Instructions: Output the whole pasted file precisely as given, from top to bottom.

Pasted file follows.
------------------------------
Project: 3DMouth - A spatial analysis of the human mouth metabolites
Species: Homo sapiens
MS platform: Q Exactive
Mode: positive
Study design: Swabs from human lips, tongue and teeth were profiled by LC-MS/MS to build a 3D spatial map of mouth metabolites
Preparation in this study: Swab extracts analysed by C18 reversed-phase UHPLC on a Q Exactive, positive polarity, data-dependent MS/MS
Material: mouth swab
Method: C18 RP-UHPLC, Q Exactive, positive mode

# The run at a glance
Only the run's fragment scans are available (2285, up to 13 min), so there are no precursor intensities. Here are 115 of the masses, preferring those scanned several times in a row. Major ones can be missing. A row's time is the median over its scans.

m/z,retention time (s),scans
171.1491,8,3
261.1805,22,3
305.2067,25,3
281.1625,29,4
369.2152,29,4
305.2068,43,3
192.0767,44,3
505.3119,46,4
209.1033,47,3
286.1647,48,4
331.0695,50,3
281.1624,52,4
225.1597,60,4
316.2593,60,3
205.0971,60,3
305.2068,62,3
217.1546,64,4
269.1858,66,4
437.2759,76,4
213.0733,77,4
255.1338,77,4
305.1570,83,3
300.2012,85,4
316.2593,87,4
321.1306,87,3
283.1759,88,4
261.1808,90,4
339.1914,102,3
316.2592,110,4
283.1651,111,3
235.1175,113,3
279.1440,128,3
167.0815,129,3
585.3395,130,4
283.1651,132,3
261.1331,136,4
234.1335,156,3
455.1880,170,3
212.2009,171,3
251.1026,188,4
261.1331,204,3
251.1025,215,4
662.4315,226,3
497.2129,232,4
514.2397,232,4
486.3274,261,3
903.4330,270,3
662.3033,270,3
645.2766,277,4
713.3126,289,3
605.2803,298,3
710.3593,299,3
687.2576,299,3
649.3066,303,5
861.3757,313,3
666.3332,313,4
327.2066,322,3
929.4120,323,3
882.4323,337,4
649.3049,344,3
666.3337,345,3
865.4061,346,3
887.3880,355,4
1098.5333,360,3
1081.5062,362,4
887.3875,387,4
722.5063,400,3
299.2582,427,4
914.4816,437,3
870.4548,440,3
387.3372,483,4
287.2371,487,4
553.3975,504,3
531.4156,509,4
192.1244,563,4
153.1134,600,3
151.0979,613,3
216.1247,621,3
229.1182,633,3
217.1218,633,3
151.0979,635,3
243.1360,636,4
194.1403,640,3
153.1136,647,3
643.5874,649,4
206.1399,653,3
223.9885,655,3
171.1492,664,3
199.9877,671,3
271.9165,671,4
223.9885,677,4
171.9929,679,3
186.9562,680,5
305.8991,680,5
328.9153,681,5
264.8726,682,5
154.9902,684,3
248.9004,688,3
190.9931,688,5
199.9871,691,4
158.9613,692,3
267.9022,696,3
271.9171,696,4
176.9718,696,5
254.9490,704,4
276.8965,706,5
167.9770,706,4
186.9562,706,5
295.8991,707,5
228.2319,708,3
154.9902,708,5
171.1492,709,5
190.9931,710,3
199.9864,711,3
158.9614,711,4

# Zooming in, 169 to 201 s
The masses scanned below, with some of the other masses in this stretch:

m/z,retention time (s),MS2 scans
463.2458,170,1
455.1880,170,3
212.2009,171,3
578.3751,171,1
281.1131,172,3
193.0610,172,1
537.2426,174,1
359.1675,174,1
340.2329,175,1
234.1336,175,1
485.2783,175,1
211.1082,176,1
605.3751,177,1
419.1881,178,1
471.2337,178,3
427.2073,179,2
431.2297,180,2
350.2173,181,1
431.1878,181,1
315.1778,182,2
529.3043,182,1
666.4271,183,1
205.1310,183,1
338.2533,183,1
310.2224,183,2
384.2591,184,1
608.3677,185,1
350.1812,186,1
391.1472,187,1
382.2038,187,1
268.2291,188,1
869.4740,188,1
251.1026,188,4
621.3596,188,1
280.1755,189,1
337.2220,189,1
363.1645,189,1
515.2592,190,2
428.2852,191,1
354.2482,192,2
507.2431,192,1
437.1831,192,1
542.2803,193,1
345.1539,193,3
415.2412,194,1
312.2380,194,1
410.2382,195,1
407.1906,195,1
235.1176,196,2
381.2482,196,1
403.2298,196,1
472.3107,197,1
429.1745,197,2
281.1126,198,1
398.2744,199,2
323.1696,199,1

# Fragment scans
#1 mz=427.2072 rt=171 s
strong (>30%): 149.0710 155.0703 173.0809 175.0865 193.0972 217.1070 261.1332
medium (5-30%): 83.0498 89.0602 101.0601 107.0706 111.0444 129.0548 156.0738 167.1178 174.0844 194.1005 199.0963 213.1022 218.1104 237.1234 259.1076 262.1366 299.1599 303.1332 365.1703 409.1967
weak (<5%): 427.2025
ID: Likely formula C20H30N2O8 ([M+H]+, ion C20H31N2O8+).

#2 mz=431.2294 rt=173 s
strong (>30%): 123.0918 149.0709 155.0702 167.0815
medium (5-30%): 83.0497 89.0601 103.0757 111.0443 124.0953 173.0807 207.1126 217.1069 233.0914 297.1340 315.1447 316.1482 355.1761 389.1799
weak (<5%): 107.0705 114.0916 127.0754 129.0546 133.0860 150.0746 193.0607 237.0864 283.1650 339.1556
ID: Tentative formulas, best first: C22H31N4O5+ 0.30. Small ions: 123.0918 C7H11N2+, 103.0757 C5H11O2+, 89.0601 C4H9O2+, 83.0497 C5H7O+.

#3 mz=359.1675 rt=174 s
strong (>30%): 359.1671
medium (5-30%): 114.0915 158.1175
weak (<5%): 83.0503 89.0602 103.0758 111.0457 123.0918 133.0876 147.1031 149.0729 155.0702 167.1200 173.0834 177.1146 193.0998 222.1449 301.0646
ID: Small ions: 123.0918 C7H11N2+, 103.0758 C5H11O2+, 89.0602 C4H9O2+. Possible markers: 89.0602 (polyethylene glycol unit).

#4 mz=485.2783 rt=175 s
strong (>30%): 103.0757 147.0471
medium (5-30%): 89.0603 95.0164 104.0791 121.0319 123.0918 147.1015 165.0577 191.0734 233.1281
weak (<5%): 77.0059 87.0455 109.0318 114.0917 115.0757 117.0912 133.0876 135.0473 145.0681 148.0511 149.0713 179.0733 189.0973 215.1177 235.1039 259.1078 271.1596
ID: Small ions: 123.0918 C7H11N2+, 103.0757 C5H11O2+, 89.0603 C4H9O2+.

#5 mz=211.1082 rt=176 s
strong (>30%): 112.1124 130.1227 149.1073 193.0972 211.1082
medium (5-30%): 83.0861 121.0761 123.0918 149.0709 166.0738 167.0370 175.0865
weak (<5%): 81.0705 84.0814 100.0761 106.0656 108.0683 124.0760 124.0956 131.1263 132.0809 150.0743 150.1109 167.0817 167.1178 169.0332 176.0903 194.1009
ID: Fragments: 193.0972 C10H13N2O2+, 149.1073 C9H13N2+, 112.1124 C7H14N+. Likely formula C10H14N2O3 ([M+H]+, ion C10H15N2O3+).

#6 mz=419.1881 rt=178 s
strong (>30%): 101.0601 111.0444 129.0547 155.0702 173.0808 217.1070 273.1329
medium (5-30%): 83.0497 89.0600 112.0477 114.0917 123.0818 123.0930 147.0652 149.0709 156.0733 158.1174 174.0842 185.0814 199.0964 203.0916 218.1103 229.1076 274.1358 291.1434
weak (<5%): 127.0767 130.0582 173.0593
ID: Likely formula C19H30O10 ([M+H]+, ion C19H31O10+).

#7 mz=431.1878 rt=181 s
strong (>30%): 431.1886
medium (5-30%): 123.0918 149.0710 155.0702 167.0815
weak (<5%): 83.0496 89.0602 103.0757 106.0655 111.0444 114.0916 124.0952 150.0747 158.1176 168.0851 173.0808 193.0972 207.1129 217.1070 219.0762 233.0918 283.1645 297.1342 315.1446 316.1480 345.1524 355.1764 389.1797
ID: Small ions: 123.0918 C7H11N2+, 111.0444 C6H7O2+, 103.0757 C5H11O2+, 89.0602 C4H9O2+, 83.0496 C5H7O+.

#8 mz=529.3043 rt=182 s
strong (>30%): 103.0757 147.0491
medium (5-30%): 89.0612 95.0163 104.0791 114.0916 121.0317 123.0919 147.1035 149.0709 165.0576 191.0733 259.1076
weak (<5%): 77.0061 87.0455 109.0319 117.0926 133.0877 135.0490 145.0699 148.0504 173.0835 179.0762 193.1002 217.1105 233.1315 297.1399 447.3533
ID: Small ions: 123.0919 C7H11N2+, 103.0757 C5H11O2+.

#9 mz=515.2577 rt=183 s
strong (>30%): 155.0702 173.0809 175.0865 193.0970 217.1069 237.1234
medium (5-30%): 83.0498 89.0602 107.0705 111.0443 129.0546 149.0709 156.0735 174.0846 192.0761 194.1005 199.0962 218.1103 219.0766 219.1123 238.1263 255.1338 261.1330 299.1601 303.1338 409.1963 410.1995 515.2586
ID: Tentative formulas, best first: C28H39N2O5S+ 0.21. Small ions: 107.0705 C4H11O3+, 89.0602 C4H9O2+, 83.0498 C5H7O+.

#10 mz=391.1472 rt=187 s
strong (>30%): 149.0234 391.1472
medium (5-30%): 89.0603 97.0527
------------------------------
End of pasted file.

Project: 3DMouth - A spatial analysis of the human mouth metabolites
Species: Homo sapiens
MS platform: Q Exactive
Mode: positive
Study design: Swabs from human lips, tongue and teeth were profiled by LC-MS/MS to build a 3D spatial map of mouth metabolites
Preparation in this study: Swab extracts analysed by C18 reversed-phase UHPLC on a Q Exactive, positive polarity, data-dependent MS/MS
Material: mouth swab
Method: C18 RP-UHPLC, Q Exactive, positive mode

# The run at a glance
Only the run's fragment scans are available (2285, up to 13 min), so there are no precursor intensities. Here are 115 of the masses, preferring those scanned several times in a row. Major ones can be missing. A row's time is the median over its scans.

m/z,retention time (s),scans
171.1491,8,3
261.1805,22,3
305.2067,25,3
281.1625,29,4
369.2152,29,4
305.2068,43,3
192.0767,44,3
505.3119,46,4
209.1033,47,3
286.1647,48,4
331.0695,50,3
281.1624,52,4
225.1597,60,4
316.2593,60,3
205.0971,60,3
305.2068,62,3
217.1546,64,4
269.1858,66,4
437.2759,76,4
213.0733,77,4
255.1338,77,4
305.1570,83,3
300.2012,85,4
316.2593,87,4
321.1306,87,3
283.1759,88,4
261.1808,90,4
339.1914,102,3
316.2592,110,4
283.1651,111,3
235.1175,113,3
279.1440,128,3
167.0815,129,3
585.3395,130,4
283.1651,132,3
261.1331,136,4
234.1335,156,3
455.1880,170,3
212.2009,171,3
251.1026,188,4
261.1331,204,3
251.1025,215,4
662.4315,226,3
497.2129,232,4
514.2397,232,4
486.3274,261,3
903.4330,270,3
662.3033,270,3
645.2766,277,4
713.3126,289,3
605.2803,298,3
710.3593,299,3
687.2576,299,3
649.3066,303,5
861.3757,313,3
666.3332,313,4
327.2066,322,3
929.4120,323,3
882.4323,337,4
649.3049,344,3
666.3337,345,3
865.4061,346,3
887.3880,355,4
1098.5333,360,3
1081.5062,362,4
887.3875,387,4
722.5063,400,3
299.2582,427,4
914.4816,437,3
870.4548,440,3
387.3372,483,4
287.2371,487,4
553.3975,504,3
531.4156,509,4
192.1244,563,4
153.1134,600,3
151.0979,613,3
216.1247,621,3
229.1182,633,3
217.1218,633,3
151.0979,635,3
243.1360,636,4
194.1403,640,3
153.1136,647,3
643.5874,649,4
206.1399,653,3
223.9885,655,3
171.1492,664,3
199.9877,671,3
271.9165,671,4
223.9885,677,4
171.9929,679,3
186.9562,680,5
305.8991,680,5
328.9153,681,5
264.8726,682,5
154.9902,684,3
248.9004,688,3
190.9931,688,5
199.9871,691,4
158.9613,692,3
267.9022,696,3
271.9171,696,4
176.9718,696,5
254.9490,704,4
276.8965,706,5
167.9770,706,4
186.9562,706,5
295.8991,707,5
228.2319,708,3
154.9902,708,5
171.1492,709,5
190.9931,710,3
199.9864,711,3
158.9614,711,4

# Zooming in, 169 to 201 s
The masses scanned below, with some of the other masses in this stretch:

m/z,retention time (s),MS2 scans
463.2458,170,1
455.1880,170,3
212.2009,171,3
578.3751,171,1
281.1131,172,3
193.0610,172,1
537.2426,174,1
359.1675,174,1
340.2329,175,1
234.1336,175,1
485.2783,175,1
211.1082,176,1
605.3751,177,1
419.1881,178,1
471.2337,178,3
427.2073,179,2
431.2297,180,2
350.2173,181,1
431.1878,181,1
315.1778,182,2
529.3043,182,1
666.4271,183,1
205.1310,183,1
338.2533,183,1
310.2224,183,2
384.2591,184,1
608.3677,185,1
350.1812,186,1
391.1472,187,1
382.2038,187,1
268.2291,188,1
869.4740,188,1
251.1026,188,4
621.3596,188,1
280.1755,189,1
337.2220,189,1
363.1645,189,1
515.2592,190,2
428.2852,191,1
354.2482,192,2
507.2431,192,1
437.1831,192,1
542.2803,193,1
345.1539,193,3
415.2412,194,1
312.2380,194,1
410.2382,195,1
407.1906,195,1
235.1176,196,2
381.2482,196,1
403.2298,196,1
472.3107,197,1
429.1745,197,2
281.1126,198,1
398.2744,199,2
323.1696,199,1

# Fragment scans
#1 mz=427.2072 rt=171 s
strong (>30%): 149.0710 155.0703 173.0809 175.0865 193.0972 217.1070 261.1332
medium (5-30%): 83.0498 89.0602 101.0601 107.0706 111.0444 129.0548 156.0738 167.1178 174.0844 194.1005 199.0963 213.1022 218.1104 237.1234 259.1076 262.1366 299.1599 303.1332 365.1703 409.1967
weak (<5%): 427.2025
ID: Likely formula C20H30N2O8 ([M+H]+, ion C20H31N2O8+).

#2 mz=431.2294 rt=173 s
strong (>30%): 123.0918 149.0709 155.0702 167.0815
medium (5-30%): 83.0497 89.0601 103.0757 111.0443 124.0953 173.0807 207.1126 217.1069 233.0914 297.1340 315.1447 316.1482 355.1761 389.1799
weak (<5%): 107.0705 114.0916 127.0754 129.0546 133.0860 150.0746 193.0607 237.0864 283.1650 339.1556
ID: Tentative formulas, best first: C22H31N4O5+ 0.30. Small ions: 123.0918 C7H11N2+, 103.0757 C5H11O2+, 89.0601 C4H9O2+, 83.0497 C5H7O+.

#3 mz=359.1675 rt=174 s
strong (>30%): 359.1671
medium (5-30%): 114.0915 158.1175
weak (<5%): 83.0503 89.0602 103.0758 111.0457 123.0918 133.0876 147.1031 149.0729 155.0702 167.1200 173.0834 177.1146 193.0998 222.1449 301.0646
ID: Small ions: 123.0918 C7H11N2+, 103.0758 C5H11O2+, 89.0602 C4H9O2+. Possible markers: 89.0602 (polyethylene glycol unit).

#4 mz=485.2783 rt=175 s
strong (>30%): 103.0757 147.0471
medium (5-30%): 89.0603 95.0164 104.0791 121.0319 123.0918 147.1015 165.0577 191.0734 233.1281
weak (<5%): 77.0059 87.0455 109.0318 114.0917 115.0757 117.0912 133.0876 135.0473 145.0681 148.0511 149.0713 179.0733 189.0973 215.1177 235.1039 259.1078 271.1596
ID: Small ions: 123.0918 C7H11N2+, 103.0757 C5H11O2+, 89.0603 C4H9O2+.

#5 mz=211.1082 rt=176 s
strong (>30%): 112.1124 130.1227 149.1073 193.0972 211.1082
medium (5-30%): 83.0861 121.0761 123.0918 149.0709 166.0738 167.0370 175.0865
weak (<5%): 81.0705 84.0814 100.0761 106.0656 108.0683 124.0760 124.0956 131.1263 132.0809 150.0743 150.1109 167.0817 167.1178 169.0332 176.0903 194.1009
ID: Fragments: 193.0972 C10H13N2O2+, 149.1073 C9H13N2+, 112.1124 C7H14N+. Likely formula C10H14N2O3 ([M+H]+, ion C10H15N2O3+).

#6 mz=419.1881 rt=178 s
strong (>30%): 101.0601 111.0444 129.0547 155.0702 173.0808 217.1070 273.1329
medium (5-30%): 83.0497 89.0600 112.0477 114.0917 123.0818 123.0930 147.0652 149.0709 156.0733 158.1174 174.0842 185.0814 199.0964 203.0916 218.1103 229.1076 274.1358 291.1434
weak (<5%): 127.0767 130.0582 173.0593
ID: Likely formula C19H30O10 ([M+H]+, ion C19H31O10+).

#7 mz=431.1878 rt=181 s
strong (>30%): 431.1886
medium (5-30%): 123.0918 149.0710 155.0702 167.0815
weak (<5%): 83.0496 89.0602 103.0757 106.0655 111.0444 114.0916 124.0952 150.0747 158.1176 168.0851 173.0808 193.0972 207.1129 217.1070 219.0762 233.0918 283.1645 297.1342 315.1446 316.1480 345.1524 355.1764 389.1797
ID: Small ions: 123.0918 C7H11N2+, 111.0444 C6H7O2+, 103.0757 C5H11O2+, 89.0602 C4H9O2+, 83.0496 C5H7O+.

#8 mz=529.3043 rt=182 s
strong (>30%): 103.0757 147.0491
medium (5-30%): 89.0612 95.0163 104.0791 114.0916 121.0317 123.0919 147.1035 149.0709 165.0576 191.0733 259.1076
weak (<5%): 77.0061 87.0455 109.0319 117.0926 133.0877 135.0490 145.0699 148.0504 173.0835 179.0762 193.1002 217.1105 233.1315 297.1399 447.3533
ID: Small ions: 123.0919 C7H11N2+, 103.0757 C5H11O2+.

#9 mz=515.2577 rt=183 s
strong (>30%): 155.0702 173.0809 175.0865 193.0970 217.1069 237.1234
medium (5-30%): 83.0498 89.0602 107.0705 111.0443 129.0546 149.0709 156.0735 174.0846 192.0761 194.1005 199.0962 218.1103 219.0766 219.1123 238.1263 255.1338 261.1330 299.1601 303.1338 409.1963 410.1995 515.2586
ID: Tentative formulas, best first: C28H39N2O5S+ 0.21. Small ions: 107.0705 C4H11O3+, 89.0602 C4H9O2+, 83.0498 C5H7O+.

#10 mz=391.1472 rt=187 s
strong (>30%): 149.0234 391.1472
medium (5-30%): 89.0603 97.0527